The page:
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What have we learned about the development of creativity throughout the lifespan? The rich and comprehensive review by Bornstein (Chapter 4) captures the complexity of creativity within a developmental framework. How do we integrate the constructs and empirical findings in the field of creativity with developmental approaches? Understanding the development of creativity requires perspectives from different disciplines and a number of different investigative approaches, which this Handbook has provided. Here, we highlight some areas of consensus and implications for the future.
The focus of this Handbook is on the development, nurturance, and enhancement of creative processes and creative achievement across the lifespan. What do we currently know about the development of creativity? How can we develop the processes important for creative thinking, and how can we help individuals translate that creative potential into creative achievement throughout their lives? We are pleased that leading scholars and researchers in the field agreed to contribute to the Handbook and share their perspectives. There are 25 chapters addressing a variety of topics in the area. This Handbook provides a review of each area, including current research findings, consensus in the literature, best practices in each area, and key questions for future research. In addition, many chapters raise provocative questions that point the way for future consideration and research.
Many have written about the importance of creativity as it relates to preparation for the modern workforce; such statements emphasize individual skill and societal factors. In the coming decades, creativity is predicted to be one of the skills in greatest demand (Bakhshi et al., 2017), and is one of the least likely skills to be automated (Frey & Osborne, 2017). Adolescence is a time with enormous potential for creative growth, which is necessary in the lifetime trajectory of creative development. Adolescence is also, however, a time when individuals are especially likely to abandon creative passions and pursuits. Though adolescence is both a consequential and promising time in creative development, it has not been studied as thoroughly as creativity in childhood and adulthood. This chapter covers the research supporting the argument for an increased focus on the development and enhancement of creativity in adolescence, and reviews a breadth of research that addresses this goal.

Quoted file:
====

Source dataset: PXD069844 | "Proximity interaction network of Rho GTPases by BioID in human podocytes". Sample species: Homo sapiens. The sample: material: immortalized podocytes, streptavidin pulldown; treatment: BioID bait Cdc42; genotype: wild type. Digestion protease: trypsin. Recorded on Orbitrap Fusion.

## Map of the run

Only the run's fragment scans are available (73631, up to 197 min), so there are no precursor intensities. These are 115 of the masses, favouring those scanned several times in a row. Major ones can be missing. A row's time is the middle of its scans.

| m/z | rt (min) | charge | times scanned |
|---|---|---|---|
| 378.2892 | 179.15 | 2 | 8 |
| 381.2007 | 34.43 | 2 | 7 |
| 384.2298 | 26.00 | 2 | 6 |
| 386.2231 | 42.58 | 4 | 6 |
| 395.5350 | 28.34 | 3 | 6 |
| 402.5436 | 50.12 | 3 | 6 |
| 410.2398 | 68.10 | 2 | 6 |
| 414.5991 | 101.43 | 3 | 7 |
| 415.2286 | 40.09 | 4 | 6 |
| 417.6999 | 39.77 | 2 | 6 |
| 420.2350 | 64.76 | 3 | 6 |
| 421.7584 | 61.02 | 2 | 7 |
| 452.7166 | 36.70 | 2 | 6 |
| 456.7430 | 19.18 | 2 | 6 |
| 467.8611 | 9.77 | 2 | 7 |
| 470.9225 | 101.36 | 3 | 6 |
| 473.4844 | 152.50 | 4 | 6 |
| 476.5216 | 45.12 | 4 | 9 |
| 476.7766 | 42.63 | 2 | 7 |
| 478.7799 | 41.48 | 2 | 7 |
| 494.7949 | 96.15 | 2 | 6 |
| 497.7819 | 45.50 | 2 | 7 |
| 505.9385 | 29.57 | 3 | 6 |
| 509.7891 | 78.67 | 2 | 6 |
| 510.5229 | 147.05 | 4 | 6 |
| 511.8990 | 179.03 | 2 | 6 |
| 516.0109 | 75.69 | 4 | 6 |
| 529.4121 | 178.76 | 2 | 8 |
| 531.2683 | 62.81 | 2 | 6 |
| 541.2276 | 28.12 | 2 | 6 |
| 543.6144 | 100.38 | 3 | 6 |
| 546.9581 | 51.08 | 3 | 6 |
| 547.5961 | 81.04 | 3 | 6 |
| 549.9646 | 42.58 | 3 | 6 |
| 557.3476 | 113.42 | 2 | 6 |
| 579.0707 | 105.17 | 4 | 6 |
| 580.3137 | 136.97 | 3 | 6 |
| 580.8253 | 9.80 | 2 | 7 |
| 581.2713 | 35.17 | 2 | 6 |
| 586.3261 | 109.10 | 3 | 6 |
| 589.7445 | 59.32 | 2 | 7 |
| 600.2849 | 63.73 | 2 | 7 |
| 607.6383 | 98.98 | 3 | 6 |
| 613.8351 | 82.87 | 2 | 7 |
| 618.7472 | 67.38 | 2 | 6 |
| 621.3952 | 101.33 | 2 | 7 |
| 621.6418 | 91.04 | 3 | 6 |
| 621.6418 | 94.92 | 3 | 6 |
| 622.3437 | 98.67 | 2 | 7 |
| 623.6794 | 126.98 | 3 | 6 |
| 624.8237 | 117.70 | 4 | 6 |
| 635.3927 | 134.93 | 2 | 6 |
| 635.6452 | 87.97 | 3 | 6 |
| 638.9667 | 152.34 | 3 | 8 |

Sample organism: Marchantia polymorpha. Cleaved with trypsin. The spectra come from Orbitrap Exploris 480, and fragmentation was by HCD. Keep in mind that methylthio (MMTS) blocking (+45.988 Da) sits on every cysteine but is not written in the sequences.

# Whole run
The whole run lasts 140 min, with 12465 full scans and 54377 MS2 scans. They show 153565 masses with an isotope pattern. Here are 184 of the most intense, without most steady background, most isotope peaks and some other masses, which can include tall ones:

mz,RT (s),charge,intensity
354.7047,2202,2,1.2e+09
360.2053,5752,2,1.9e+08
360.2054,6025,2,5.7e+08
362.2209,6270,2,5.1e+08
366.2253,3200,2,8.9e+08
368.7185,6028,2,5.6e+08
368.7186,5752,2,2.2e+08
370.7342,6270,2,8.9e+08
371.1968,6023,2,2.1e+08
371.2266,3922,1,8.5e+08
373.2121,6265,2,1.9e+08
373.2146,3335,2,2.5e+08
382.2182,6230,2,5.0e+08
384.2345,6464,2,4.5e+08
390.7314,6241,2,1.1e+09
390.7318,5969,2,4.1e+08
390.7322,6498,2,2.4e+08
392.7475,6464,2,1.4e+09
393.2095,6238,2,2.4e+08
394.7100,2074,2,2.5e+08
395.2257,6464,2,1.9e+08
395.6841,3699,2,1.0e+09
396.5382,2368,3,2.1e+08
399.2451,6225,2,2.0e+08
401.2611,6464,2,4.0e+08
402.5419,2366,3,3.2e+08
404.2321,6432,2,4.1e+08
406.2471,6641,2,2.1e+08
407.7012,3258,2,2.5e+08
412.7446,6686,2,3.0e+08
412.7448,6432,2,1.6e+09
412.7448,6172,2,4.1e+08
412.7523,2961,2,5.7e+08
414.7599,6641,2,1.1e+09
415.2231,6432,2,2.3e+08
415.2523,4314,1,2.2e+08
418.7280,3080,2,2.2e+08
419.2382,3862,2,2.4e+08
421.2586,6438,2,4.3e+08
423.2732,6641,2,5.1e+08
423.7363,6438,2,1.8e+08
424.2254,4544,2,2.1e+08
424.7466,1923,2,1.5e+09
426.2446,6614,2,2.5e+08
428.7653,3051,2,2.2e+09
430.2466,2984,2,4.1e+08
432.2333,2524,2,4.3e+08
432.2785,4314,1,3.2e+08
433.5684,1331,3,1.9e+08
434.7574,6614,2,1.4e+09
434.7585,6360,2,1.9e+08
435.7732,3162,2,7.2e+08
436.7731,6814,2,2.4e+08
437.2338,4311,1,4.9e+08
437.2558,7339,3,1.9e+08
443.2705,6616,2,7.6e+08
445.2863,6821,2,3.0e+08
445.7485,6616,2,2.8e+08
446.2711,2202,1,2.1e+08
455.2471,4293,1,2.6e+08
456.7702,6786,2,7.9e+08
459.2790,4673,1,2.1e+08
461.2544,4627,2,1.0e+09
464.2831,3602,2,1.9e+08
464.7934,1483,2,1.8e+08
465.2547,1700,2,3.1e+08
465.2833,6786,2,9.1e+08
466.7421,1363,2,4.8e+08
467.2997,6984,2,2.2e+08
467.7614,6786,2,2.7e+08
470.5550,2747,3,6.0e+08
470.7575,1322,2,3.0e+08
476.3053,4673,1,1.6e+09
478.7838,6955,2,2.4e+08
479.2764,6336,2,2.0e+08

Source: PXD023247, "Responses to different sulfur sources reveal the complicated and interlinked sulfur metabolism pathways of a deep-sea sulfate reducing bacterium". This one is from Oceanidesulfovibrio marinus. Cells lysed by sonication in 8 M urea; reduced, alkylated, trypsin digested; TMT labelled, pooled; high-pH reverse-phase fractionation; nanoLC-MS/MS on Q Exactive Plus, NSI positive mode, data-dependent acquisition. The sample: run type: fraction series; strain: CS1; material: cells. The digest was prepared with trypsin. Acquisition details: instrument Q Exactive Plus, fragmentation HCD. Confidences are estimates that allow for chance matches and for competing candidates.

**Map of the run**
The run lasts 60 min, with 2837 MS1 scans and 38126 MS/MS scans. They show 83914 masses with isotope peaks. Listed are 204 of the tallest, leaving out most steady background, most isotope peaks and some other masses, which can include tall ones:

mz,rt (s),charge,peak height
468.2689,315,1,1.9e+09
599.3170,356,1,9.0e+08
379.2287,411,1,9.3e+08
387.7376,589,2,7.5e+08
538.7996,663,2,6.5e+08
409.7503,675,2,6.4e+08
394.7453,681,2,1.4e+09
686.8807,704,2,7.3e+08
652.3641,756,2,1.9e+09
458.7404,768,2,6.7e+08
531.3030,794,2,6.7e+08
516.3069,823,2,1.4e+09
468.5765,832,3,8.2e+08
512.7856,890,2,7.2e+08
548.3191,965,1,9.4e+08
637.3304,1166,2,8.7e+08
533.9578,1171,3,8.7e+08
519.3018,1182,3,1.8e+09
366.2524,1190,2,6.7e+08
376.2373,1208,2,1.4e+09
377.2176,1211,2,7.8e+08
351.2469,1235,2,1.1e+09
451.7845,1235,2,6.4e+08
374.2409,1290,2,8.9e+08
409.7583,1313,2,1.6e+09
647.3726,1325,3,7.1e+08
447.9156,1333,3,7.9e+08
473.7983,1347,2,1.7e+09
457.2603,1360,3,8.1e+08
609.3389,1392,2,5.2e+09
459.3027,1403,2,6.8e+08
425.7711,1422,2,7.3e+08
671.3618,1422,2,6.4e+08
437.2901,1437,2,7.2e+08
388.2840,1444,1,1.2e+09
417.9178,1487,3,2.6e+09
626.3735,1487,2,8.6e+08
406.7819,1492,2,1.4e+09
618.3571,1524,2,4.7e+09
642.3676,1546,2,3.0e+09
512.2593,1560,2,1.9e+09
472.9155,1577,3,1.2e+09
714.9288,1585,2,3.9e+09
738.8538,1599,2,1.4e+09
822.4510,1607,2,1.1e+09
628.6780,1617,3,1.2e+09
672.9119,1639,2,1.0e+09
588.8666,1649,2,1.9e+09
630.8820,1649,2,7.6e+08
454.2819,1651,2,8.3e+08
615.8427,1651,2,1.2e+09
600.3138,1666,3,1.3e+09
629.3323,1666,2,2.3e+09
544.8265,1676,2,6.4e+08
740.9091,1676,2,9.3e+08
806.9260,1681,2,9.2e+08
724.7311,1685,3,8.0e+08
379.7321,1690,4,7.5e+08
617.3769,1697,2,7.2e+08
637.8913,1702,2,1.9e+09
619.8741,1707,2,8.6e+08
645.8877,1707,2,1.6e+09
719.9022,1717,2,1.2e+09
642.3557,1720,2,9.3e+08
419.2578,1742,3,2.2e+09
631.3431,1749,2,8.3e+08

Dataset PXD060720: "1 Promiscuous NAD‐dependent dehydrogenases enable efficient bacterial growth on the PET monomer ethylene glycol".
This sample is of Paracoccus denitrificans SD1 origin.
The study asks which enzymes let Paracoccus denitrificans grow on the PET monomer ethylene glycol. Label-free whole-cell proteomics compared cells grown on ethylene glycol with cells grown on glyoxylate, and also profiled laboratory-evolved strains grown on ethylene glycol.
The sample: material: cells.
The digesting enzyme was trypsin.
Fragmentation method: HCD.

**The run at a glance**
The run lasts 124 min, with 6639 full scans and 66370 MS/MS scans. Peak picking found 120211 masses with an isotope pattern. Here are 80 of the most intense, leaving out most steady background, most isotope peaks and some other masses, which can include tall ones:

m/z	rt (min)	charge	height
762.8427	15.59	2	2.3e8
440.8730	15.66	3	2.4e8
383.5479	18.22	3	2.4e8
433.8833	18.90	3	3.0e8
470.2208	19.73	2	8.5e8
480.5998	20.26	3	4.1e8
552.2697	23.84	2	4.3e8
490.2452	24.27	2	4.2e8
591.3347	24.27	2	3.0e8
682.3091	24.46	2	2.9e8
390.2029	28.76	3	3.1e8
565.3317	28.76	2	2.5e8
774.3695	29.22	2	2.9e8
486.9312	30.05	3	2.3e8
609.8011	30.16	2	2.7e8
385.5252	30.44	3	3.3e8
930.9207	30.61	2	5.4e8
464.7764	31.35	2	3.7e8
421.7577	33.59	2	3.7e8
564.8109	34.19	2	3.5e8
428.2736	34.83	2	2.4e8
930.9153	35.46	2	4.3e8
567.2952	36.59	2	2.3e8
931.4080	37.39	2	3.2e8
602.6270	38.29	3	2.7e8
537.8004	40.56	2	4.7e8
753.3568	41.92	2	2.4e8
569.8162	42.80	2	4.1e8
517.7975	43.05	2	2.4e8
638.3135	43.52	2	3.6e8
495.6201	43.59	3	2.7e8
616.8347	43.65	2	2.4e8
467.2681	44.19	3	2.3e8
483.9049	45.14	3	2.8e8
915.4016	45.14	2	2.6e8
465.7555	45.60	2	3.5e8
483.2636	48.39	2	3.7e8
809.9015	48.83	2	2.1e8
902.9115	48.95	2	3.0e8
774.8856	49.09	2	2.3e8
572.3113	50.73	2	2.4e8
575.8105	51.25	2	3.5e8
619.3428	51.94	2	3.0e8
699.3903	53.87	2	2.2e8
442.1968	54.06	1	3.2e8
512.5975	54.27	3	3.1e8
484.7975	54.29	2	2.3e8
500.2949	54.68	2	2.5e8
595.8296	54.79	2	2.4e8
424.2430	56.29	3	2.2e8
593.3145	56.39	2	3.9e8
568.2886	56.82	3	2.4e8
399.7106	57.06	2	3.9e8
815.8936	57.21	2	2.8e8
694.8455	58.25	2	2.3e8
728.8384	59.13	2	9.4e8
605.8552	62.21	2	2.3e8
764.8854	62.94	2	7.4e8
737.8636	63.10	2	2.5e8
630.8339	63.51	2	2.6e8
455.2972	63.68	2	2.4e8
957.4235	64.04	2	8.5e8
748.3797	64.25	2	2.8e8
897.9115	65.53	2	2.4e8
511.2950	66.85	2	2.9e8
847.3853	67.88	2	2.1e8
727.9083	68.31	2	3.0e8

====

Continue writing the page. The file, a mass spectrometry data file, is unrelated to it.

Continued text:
This handbook focuses on the development and nurturance of creativity across the lifespan, from early childhood to adolescence, adulthood, and later life. It answers the question: how can we help individuals turn their creative potential into achievement? Each chapter examines various contexts in which creativity exists, including school, workplace, community spaces, and family life. It covers various modalities for fostering creativity such as play, storytelling, explicit training procedures, shifting of attitudes about creative capacity, and many others. The authors review research findings across disciplines, encompassing the work of psychologists, educators, neuroscientists, and creators themselves, to describe the best practices for fostering creativity at each stage of development.
The role of emotions in the creative process is well documented. In this chapter, we distinguish emotional processes in creativity from creativity in the domain of emotions. Creativity in the domain of emotions exists when people are creative with emotions – emotions are the object of the creative process. We describe three kinds of creativity in the domain of emotions – emotional creativity (experience of unique emotions), creative communication of emotions, and creative emotion regulation. Furthermore, we present a model in which we argue that creativity in the domain of emotions is less likely to have the same impact on society and culture as creativity in other domains that are more defined by education and formal gate keepers (e.g., art or science), but that it is crucial for psychological health and well-being.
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